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Twenty-First Symposium on NAVAL HYDRODYNAMICS
distinction between these regions, shows that the surface discontinuous point does not serve as a source of vorticity, but rather as point from which the vorticity separates into a shear layer.
Case 2, the lower Reynolds and Froude number case, shows that the capillary curvature provides a negligible contribution of the gravity term to the vorticity flux, and that the contribution is dominated by the deceleration term as the flow passes through the capillaries. The net flux of vorticity into the flow is shown to be one order of magnitude smaller than that seen in case 1, which would also serve as an indication of the separating shear layer in case 2. Also, the vorticity seen beneath the capillaries is due to the free surface curvature, and while remaining at the free surface, does not flux into the flow from the free surface. The vorticity is thus confined to a region within a thickness of the order of the capillary amplitude.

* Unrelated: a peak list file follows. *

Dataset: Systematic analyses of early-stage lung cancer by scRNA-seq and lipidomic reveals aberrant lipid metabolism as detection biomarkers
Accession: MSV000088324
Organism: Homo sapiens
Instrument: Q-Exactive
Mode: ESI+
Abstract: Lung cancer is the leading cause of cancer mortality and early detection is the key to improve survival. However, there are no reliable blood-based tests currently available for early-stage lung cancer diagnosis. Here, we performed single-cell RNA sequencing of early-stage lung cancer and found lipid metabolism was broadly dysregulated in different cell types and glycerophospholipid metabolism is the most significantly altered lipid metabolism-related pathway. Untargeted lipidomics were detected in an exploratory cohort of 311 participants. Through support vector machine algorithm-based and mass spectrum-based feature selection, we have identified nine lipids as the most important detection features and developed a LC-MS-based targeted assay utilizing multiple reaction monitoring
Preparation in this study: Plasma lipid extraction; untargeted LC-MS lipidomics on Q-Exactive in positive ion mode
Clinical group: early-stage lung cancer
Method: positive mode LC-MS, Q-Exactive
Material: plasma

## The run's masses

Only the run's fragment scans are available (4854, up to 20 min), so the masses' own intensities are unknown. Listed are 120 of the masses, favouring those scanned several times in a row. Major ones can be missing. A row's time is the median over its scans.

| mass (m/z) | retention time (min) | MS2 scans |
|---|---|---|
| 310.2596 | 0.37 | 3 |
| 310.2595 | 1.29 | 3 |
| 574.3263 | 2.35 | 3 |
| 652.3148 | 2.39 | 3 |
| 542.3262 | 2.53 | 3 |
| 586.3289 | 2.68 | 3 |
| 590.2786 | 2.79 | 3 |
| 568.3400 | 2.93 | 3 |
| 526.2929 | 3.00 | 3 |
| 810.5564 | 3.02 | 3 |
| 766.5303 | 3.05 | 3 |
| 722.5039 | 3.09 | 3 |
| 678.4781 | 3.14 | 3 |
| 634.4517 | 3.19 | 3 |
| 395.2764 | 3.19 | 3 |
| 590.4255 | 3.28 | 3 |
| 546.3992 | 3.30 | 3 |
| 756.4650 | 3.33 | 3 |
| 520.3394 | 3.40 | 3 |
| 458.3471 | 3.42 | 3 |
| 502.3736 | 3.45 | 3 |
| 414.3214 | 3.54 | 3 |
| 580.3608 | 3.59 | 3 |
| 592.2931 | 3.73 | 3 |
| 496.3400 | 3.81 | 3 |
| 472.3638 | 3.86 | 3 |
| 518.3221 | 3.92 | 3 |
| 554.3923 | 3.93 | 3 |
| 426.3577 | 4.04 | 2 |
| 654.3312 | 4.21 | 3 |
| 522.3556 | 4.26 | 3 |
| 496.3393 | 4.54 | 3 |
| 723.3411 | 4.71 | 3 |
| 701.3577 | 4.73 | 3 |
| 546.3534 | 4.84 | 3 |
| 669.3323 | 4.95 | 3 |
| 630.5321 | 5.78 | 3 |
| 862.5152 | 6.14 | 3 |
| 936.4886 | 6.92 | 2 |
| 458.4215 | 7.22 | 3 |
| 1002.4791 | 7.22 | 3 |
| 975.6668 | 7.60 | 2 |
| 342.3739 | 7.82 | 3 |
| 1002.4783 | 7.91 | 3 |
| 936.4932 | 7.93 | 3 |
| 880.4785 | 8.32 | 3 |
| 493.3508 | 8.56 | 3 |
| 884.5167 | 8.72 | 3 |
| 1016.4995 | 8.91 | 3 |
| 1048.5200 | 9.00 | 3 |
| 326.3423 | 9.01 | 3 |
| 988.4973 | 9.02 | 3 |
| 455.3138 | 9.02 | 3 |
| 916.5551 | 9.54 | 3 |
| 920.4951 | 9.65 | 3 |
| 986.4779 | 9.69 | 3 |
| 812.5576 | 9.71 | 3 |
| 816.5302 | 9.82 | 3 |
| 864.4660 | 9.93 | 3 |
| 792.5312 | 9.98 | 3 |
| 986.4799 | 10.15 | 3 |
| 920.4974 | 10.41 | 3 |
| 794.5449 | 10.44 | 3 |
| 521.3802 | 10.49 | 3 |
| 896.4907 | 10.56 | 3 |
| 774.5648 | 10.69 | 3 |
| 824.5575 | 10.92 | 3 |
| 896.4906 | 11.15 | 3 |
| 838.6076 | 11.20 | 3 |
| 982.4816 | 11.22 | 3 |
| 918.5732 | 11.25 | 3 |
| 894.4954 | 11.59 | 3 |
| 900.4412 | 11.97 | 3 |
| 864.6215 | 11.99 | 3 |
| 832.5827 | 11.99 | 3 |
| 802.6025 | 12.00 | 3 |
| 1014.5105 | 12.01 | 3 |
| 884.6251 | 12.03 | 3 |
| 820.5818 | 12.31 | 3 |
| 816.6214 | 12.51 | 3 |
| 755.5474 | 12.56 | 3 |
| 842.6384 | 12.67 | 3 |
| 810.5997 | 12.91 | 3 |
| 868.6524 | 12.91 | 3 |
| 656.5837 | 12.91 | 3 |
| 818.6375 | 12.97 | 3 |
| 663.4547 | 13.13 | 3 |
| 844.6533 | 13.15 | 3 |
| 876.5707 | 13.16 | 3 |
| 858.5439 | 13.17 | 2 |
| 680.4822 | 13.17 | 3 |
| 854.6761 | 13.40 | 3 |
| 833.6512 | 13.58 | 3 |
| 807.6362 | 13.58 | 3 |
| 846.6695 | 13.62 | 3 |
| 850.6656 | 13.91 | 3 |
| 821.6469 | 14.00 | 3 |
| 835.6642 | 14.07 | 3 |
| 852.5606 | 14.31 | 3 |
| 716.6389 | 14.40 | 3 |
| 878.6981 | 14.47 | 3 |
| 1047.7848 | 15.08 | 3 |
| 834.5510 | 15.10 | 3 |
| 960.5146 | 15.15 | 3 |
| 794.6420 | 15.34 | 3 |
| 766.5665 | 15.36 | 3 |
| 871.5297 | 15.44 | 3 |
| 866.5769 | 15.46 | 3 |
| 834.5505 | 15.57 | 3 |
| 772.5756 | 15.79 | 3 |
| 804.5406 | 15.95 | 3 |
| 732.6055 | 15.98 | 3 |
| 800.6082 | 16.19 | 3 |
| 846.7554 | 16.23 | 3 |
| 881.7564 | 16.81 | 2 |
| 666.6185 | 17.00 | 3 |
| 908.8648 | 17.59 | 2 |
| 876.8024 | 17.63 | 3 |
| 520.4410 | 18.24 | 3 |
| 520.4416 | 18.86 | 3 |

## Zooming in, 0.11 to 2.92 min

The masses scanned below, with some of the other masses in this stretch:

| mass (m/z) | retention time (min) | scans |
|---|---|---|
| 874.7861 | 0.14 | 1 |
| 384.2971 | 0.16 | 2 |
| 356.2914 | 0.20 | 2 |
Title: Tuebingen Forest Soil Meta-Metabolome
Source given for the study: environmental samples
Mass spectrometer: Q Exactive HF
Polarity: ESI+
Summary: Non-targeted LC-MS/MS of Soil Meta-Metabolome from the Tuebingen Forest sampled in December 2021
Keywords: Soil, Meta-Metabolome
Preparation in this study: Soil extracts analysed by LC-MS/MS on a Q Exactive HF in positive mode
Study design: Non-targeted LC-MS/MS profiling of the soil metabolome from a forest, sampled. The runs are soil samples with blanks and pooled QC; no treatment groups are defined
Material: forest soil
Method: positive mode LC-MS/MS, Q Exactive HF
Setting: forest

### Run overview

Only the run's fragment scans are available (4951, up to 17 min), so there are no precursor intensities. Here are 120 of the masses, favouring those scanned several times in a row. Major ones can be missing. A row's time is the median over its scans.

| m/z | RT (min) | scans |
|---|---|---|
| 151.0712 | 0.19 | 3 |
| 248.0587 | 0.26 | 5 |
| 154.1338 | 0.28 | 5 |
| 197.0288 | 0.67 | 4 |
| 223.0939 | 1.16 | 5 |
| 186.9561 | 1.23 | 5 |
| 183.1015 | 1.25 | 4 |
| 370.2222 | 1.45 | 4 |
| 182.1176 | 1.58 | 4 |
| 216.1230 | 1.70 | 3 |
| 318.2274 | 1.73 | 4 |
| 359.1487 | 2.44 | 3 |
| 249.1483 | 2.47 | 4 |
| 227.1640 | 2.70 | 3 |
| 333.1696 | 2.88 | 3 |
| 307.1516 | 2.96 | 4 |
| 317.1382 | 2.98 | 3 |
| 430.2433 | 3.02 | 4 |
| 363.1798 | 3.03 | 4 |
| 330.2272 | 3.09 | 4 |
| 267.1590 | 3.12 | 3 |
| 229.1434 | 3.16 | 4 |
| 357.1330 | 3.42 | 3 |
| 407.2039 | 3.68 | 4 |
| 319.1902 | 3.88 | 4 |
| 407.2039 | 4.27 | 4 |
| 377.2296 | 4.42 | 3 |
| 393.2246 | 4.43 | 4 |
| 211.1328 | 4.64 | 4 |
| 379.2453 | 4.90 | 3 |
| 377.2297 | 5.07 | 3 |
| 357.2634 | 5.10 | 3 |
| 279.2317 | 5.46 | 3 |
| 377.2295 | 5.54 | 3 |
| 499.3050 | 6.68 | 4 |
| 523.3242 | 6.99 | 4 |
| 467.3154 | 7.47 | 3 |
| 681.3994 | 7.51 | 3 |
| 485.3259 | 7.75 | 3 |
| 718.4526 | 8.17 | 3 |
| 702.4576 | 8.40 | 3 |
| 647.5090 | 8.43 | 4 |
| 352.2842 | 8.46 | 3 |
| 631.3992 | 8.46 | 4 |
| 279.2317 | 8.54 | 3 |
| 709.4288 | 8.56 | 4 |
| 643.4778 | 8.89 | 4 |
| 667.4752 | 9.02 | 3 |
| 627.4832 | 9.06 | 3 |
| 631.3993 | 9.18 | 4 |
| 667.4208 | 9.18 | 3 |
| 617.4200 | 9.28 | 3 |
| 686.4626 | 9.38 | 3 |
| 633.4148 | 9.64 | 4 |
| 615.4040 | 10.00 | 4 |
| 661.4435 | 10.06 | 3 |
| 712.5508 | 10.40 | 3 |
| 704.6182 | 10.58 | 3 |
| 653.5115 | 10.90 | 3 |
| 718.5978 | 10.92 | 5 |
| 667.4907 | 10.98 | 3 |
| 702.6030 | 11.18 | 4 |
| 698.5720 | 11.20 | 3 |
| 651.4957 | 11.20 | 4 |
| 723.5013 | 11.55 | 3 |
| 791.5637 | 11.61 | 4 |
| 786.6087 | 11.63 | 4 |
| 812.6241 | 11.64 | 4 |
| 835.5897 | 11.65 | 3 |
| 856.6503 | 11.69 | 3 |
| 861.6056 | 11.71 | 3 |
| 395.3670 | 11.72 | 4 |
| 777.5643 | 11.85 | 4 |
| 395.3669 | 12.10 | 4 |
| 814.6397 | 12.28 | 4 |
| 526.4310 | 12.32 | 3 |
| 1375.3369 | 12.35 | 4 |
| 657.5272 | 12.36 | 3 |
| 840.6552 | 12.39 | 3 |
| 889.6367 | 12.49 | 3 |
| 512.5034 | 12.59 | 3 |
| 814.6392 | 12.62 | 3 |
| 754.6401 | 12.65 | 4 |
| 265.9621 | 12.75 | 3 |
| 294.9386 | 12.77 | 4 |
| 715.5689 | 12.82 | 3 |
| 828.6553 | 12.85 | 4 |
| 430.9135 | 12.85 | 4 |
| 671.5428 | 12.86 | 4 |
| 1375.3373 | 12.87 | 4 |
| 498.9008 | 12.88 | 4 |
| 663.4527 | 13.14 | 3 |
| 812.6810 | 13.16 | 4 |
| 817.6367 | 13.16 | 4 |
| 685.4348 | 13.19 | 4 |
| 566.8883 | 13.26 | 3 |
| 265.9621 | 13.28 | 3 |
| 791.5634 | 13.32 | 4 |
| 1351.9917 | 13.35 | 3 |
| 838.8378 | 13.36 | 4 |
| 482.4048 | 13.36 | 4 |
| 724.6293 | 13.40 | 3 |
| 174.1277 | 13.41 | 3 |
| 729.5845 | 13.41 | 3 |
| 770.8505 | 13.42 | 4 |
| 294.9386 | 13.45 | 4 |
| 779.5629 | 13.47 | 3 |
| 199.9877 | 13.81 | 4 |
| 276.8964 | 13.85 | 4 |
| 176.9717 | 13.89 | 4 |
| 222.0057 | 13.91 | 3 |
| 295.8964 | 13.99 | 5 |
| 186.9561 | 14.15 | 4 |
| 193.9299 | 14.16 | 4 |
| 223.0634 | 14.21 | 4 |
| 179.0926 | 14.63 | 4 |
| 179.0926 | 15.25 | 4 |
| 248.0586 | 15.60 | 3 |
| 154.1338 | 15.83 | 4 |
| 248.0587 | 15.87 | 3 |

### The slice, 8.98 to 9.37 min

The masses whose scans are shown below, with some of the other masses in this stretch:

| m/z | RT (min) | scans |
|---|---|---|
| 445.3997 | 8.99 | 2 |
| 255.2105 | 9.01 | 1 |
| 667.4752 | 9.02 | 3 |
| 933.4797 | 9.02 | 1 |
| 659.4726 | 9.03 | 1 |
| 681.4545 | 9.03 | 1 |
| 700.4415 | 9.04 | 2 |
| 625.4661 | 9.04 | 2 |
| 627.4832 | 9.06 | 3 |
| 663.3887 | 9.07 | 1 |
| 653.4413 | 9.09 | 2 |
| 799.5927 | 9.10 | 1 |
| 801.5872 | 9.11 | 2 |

This work is supported by URI research grant number N00014–92-J-1618 by the office of Naval Research. We gratefully acknowledge the insightful discussions with Dr. Longuet-Higgins, Dr. Doug Dommermuth, and Dr. Edwin Rood that lead to our insight into this topic.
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